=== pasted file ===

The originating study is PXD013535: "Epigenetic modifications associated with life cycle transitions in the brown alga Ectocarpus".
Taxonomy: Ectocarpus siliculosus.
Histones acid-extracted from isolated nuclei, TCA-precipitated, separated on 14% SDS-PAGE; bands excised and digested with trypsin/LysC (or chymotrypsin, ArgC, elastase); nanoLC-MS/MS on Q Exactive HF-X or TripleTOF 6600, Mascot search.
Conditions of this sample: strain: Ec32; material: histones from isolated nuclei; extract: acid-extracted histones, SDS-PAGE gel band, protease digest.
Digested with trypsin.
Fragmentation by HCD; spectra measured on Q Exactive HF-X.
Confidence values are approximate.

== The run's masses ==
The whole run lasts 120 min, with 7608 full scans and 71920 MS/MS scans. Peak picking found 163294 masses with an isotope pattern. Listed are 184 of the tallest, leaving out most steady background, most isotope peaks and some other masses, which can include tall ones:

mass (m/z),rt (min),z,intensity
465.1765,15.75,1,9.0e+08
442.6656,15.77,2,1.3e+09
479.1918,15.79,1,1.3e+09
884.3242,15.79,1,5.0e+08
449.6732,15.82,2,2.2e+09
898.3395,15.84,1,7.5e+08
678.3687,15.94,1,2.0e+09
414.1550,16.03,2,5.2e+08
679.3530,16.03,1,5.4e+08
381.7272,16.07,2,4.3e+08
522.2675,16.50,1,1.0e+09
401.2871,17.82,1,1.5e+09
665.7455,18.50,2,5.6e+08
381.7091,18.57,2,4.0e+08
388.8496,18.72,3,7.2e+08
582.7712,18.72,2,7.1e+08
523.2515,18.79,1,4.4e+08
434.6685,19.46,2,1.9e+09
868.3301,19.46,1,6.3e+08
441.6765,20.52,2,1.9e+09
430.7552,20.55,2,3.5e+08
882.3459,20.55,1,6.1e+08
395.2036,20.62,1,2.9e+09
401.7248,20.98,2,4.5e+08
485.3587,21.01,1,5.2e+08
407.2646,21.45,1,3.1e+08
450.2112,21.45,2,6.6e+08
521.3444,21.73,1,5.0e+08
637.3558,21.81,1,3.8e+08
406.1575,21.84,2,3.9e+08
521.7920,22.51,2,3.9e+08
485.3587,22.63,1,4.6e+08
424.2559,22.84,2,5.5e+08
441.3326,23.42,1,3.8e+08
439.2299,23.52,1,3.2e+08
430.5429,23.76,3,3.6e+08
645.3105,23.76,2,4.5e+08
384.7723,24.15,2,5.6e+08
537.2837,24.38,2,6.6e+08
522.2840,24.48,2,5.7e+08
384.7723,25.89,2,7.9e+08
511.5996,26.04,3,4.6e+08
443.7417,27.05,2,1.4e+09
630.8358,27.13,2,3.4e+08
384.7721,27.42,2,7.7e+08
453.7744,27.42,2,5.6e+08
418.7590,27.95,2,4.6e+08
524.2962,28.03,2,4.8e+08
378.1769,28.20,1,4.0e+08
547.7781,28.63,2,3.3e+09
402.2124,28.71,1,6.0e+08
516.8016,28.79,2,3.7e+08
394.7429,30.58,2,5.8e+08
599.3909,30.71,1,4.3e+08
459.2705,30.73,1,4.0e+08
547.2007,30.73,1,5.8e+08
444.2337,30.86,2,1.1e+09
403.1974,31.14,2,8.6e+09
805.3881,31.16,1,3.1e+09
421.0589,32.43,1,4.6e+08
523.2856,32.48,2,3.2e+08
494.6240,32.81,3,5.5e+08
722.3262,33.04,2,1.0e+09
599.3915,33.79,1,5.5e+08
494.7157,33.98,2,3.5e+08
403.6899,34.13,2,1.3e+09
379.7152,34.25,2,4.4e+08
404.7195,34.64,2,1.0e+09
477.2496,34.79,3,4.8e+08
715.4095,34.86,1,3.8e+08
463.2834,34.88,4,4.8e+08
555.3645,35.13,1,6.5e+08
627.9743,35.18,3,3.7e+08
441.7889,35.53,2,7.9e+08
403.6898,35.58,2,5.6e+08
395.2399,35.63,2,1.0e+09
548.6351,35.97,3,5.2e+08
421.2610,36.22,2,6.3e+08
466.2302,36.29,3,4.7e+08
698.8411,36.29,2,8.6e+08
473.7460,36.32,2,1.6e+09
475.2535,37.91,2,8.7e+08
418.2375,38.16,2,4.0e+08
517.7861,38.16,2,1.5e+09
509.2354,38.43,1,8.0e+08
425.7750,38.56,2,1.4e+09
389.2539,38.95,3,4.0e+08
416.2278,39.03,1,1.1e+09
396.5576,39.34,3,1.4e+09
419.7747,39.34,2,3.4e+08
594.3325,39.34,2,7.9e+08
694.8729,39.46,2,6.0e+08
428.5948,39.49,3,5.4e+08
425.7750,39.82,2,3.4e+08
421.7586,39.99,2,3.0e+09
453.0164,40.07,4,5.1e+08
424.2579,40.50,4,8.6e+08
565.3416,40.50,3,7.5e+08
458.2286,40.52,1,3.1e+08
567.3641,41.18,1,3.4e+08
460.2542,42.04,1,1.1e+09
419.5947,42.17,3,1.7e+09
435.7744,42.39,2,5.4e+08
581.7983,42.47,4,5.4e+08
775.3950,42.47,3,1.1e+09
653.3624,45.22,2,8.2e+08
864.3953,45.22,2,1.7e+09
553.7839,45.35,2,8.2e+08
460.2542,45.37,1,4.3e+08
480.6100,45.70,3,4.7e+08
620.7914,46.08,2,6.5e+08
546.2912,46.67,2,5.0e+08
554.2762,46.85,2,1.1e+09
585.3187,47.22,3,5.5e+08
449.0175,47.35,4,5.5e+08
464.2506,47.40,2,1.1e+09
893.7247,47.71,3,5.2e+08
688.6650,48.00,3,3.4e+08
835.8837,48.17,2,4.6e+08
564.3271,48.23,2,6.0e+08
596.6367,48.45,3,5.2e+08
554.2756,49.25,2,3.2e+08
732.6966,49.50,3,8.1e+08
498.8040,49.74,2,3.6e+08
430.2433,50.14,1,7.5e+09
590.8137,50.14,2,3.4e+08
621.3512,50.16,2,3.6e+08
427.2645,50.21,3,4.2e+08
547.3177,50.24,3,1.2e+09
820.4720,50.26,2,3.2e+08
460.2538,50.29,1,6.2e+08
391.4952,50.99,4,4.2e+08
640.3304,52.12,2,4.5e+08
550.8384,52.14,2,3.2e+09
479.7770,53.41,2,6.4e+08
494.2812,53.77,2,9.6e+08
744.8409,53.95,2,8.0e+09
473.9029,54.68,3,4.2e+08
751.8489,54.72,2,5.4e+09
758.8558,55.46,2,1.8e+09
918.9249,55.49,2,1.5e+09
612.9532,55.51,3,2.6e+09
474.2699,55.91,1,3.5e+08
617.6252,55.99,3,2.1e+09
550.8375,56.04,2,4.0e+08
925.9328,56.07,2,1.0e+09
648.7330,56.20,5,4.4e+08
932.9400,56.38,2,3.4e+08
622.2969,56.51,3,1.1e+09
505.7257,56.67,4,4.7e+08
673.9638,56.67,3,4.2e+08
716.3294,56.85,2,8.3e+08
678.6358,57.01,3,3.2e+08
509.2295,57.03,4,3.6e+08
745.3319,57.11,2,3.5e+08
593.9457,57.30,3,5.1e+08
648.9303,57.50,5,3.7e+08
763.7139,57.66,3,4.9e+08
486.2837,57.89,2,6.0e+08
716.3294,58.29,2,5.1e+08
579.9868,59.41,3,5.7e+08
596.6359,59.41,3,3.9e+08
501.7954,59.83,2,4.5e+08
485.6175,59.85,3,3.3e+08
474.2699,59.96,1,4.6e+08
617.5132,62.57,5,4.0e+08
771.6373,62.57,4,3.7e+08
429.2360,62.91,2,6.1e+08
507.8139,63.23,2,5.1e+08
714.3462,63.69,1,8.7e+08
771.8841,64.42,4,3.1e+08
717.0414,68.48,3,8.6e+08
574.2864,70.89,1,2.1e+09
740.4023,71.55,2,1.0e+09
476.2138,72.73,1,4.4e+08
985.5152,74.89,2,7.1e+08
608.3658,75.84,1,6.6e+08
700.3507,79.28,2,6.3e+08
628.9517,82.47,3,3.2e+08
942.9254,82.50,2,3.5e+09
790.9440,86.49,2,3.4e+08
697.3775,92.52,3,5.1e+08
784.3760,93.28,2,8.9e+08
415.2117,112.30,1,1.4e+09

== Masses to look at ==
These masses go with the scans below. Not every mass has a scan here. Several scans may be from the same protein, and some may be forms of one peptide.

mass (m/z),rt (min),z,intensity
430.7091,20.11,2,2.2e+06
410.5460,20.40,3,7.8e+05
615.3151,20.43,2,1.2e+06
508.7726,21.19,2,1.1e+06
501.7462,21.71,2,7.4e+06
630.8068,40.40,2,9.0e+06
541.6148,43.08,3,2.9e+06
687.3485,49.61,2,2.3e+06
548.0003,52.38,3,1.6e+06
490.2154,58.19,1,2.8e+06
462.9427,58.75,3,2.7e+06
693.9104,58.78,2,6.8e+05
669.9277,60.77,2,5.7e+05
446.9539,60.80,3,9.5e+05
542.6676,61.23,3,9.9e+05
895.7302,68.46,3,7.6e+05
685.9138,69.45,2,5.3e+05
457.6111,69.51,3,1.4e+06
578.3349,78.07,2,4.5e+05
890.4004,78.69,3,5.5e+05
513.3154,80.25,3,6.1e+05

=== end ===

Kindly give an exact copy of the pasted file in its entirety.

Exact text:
The originating study is PXD013535: "Epigenetic modifications associated with life cycle transitions in the brown alga Ectocarpus".
Taxonomy: Ectocarpus siliculosus.
Histones acid-extracted from isolated nuclei, TCA-precipitated, separated on 14% SDS-PAGE; bands excised and digested with trypsin/LysC (or chymotrypsin, ArgC, elastase); nanoLC-MS/MS on Q Exactive HF-X or TripleTOF 6600, Mascot search.
Conditions of this sample: strain: Ec32; material: histones from isolated nuclei; extract: acid-extracted histones, SDS-PAGE gel band, protease digest.
Digested with trypsin.
Fragmentation by HCD; spectra measured on Q Exactive HF-X.
Confidence values are approximate.

== The run's masses ==
The whole run lasts 120 min, with 7608 full scans and 71920 MS/MS scans. Peak picking found 163294 masses with an isotope pattern. Listed are 184 of the tallest, leaving out most steady background, most isotope peaks and some other masses, which can include tall ones:

mass (m/z),rt (min),z,intensity
465.1765,15.75,1,9.0e+08
442.6656,15.77,2,1.3e+09
479.1918,15.79,1,1.3e+09
884.3242,15.79,1,5.0e+08
449.6732,15.82,2,2.2e+09
898.3395,15.84,1,7.5e+08
678.3687,15.94,1,2.0e+09
414.1550,16.03,2,5.2e+08
679.3530,16.03,1,5.4e+08
381.7272,16.07,2,4.3e+08
522.2675,16.50,1,1.0e+09
401.2871,17.82,1,1.5e+09
665.7455,18.50,2,5.6e+08
381.7091,18.57,2,4.0e+08
388.8496,18.72,3,7.2e+08
582.7712,18.72,2,7.1e+08
523.2515,18.79,1,4.4e+08
434.6685,19.46,2,1.9e+09
868.3301,19.46,1,6.3e+08
441.6765,20.52,2,1.9e+09
430.7552,20.55,2,3.5e+08
882.3459,20.55,1,6.1e+08
395.2036,20.62,1,2.9e+09
401.7248,20.98,2,4.5e+08
485.3587,21.01,1,5.2e+08
407.2646,21.45,1,3.1e+08
450.2112,21.45,2,6.6e+08
521.3444,21.73,1,5.0e+08
637.3558,21.81,1,3.8e+08
406.1575,21.84,2,3.9e+08
521.7920,22.51,2,3.9e+08
485.3587,22.63,1,4.6e+08
424.2559,22.84,2,5.5e+08
441.3326,23.42,1,3.8e+08
439.2299,23.52,1,3.2e+08
430.5429,23.76,3,3.6e+08
645.3105,23.76,2,4.5e+08
384.7723,24.15,2,5.6e+08
537.2837,24.38,2,6.6e+08
522.2840,24.48,2,5.7e+08
384.7723,25.89,2,7.9e+08
511.5996,26.04,3,4.6e+08
443.7417,27.05,2,1.4e+09
630.8358,27.13,2,3.4e+08
384.7721,27.42,2,7.7e+08
453.7744,27.42,2,5.6e+08
418.7590,27.95,2,4.6e+08
524.2962,28.03,2,4.8e+08
378.1769,28.20,1,4.0e+08
547.7781,28.63,2,3.3e+09
402.2124,28.71,1,6.0e+08
516.8016,28.79,2,3.7e+08
394.7429,30.58,2,5.8e+08
599.3909,30.71,1,4.3e+08
459.2705,30.73,1,4.0e+08
547.2007,30.73,1,5.8e+08
444.2337,30.86,2,1.1e+09
403.1974,31.14,2,8.6e+09
805.3881,31.16,1,3.1e+09
421.0589,32.43,1,4.6e+08
523.2856,32.48,2,3.2e+08
494.6240,32.81,3,5.5e+08
722.3262,33.04,2,1.0e+09
599.3915,33.79,1,5.5e+08
494.7157,33.98,2,3.5e+08
403.6899,34.13,2,1.3e+09
379.7152,34.25,2,4.4e+08
404.7195,34.64,2,1.0e+09
477.2496,34.79,3,4.8e+08
715.4095,34.86,1,3.8e+08
463.2834,34.88,4,4.8e+08
555.3645,35.13,1,6.5e+08
627.9743,35.18,3,3.7e+08
441.7889,35.53,2,7.9e+08
403.6898,35.58,2,5.6e+08
395.2399,35.63,2,1.0e+09
548.6351,35.97,3,5.2e+08
421.2610,36.22,2,6.3e+08
466.2302,36.29,3,4.7e+08
698.8411,36.29,2,8.6e+08
473.7460,36.32,2,1.6e+09
475.2535,37.91,2,8.7e+08
418.2375,38.16,2,4.0e+08
517.7861,38.16,2,1.5e+09
509.2354,38.43,1,8.0e+08
425.7750,38.56,2,1.4e+09
389.2539,38.95,3,4.0e+08
416.2278,39.03,1,1.1e+09
396.5576,39.34,3,1.4e+09
419.7747,39.34,2,3.4e+08
594.3325,39.34,2,7.9e+08
694.8729,39.46,2,6.0e+08
428.5948,39.49,3,5.4e+08
425.7750,39.82,2,3.4e+08
421.7586,39.99,2,3.0e+09
453.0164,40.07,4,5.1e+08
424.2579,40.50,4,8.6e+08
565.3416,40.50,3,7.5e+08
458.2286,40.52,1,3.1e+08
567.3641,41.18,1,3.4e+08
460.2542,42.04,1,1.1e+09
419.5947,42.17,3,1.7e+09
435.7744,42.39,2,5.4e+08
581.7983,42.47,4,5.4e+08
775.3950,42.47,3,1.1e+09
653.3624,45.22,2,8.2e+08
864.3953,45.22,2,1.7e+09
553.7839,45.35,2,8.2e+08
460.2542,45.37,1,4.3e+08
480.6100,45.70,3,4.7e+08
620.7914,46.08,2,6.5e+08
546.2912,46.67,2,5.0e+08
554.2762,46.85,2,1.1e+09
585.3187,47.22,3,5.5e+08
449.0175,47.35,4,5.5e+08
464.2506,47.40,2,1.1e+09
893.7247,47.71,3,5.2e+08
688.6650,48.00,3,3.4e+08
835.8837,48.17,2,4.6e+08
564.3271,48.23,2,6.0e+08
596.6367,48.45,3,5.2e+08
554.2756,49.25,2,3.2e+08
732.6966,49.50,3,8.1e+08
498.8040,49.74,2,3.6e+08
430.2433,50.14,1,7.5e+09
590.8137,50.14,2,3.4e+08
621.3512,50.16,2,3.6e+08
427.2645,50.21,3,4.2e+08
547.3177,50.24,3,1.2e+09
820.4720,50.26,2,3.2e+08
460.2538,50.29,1,6.2e+08
391.4952,50.99,4,4.2e+08
640.3304,52.12,2,4.5e+08
550.8384,52.14,2,3.2e+09
479.7770,53.41,2,6.4e+08
494.2812,53.77,2,9.6e+08
744.8409,53.95,2,8.0e+09
473.9029,54.68,3,4.2e+08
751.8489,54.72,2,5.4e+09
758.8558,55.46,2,1.8e+09
918.9249,55.49,2,1.5e+09
612.9532,55.51,3,2.6e+09
474.2699,55.91,1,3.5e+08
617.6252,55.99,3,2.1e+09
550.8375,56.04,2,4.0e+08
925.9328,56.07,2,1.0e+09
648.7330,56.20,5,4.4e+08
932.9400,56.38,2,3.4e+08
622.2969,56.51,3,1.1e+09
505.7257,56.67,4,4.7e+08
673.9638,56.67,3,4.2e+08
716.3294,56.85,2,8.3e+08
678.6358,57.01,3,3.2e+08
509.2295,57.03,4,3.6e+08
745.3319,57.11,2,3.5e+08
593.9457,57.30,3,5.1e+08
648.9303,57.50,5,3.7e+08
763.7139,57.66,3,4.9e+08
486.2837,57.89,2,6.0e+08
716.3294,58.29,2,5.1e+08
579.9868,59.41,3,5.7e+08
596.6359,59.41,3,3.9e+08
501.7954,59.83,2,4.5e+08
485.6175,59.85,3,3.3e+08
474.2699,59.96,1,4.6e+08
617.5132,62.57,5,4.0e+08
771.6373,62.57,4,3.7e+08
429.2360,62.91,2,6.1e+08
507.8139,63.23,2,5.1e+08
714.3462,63.69,1,8.7e+08
771.8841,64.42,4,3.1e+08
717.0414,68.48,3,8.6e+08
574.2864,70.89,1,2.1e+09
740.4023,71.55,2,1.0e+09
476.2138,72.73,1,4.4e+08
985.5152,74.89,2,7.1e+08
608.3658,75.84,1,6.6e+08
700.3507,79.28,2,6.3e+08
628.9517,82.47,3,3.2e+08
942.9254,82.50,2,3.5e+09
790.9440,86.49,2,3.4e+08
697.3775,92.52,3,5.1e+08
784.3760,93.28,2,8.9e+08
415.2117,112.30,1,1.4e+09

== Masses to look at ==
These masses go with the scans below. Not every mass has a scan here. Several scans may be from the same protein, and some may be forms of one peptide.

mass (m/z),rt (min),z,intensity
430.7091,20.11,2,2.2e+06
410.5460,20.40,3,7.8e+05
615.3151,20.43,2,1.2e+06
508.7726,21.19,2,1.1e+06
501.7462,21.71,2,7.4e+06
630.8068,40.40,2,9.0e+06
541.6148,43.08,3,2.9e+06
687.3485,49.61,2,2.3e+06
548.0003,52.38,3,1.6e+06
490.2154,58.19,1,2.8e+06
462.9427,58.75,3,2.7e+06
693.9104,58.78,2,6.8e+05
669.9277,60.77,2,5.7e+05
446.9539,60.80,3,9.5e+05
542.6676,61.23,3,9.9e+05
895.7302,68.46,3,7.6e+05
685.9138,69.45,2,5.3e+05
457.6111,69.51,3,1.4e+06
578.3349,78.07,2,4.5e+05
890.4004,78.69,3,5.5e+05
513.3154,80.25,3,6.1e+05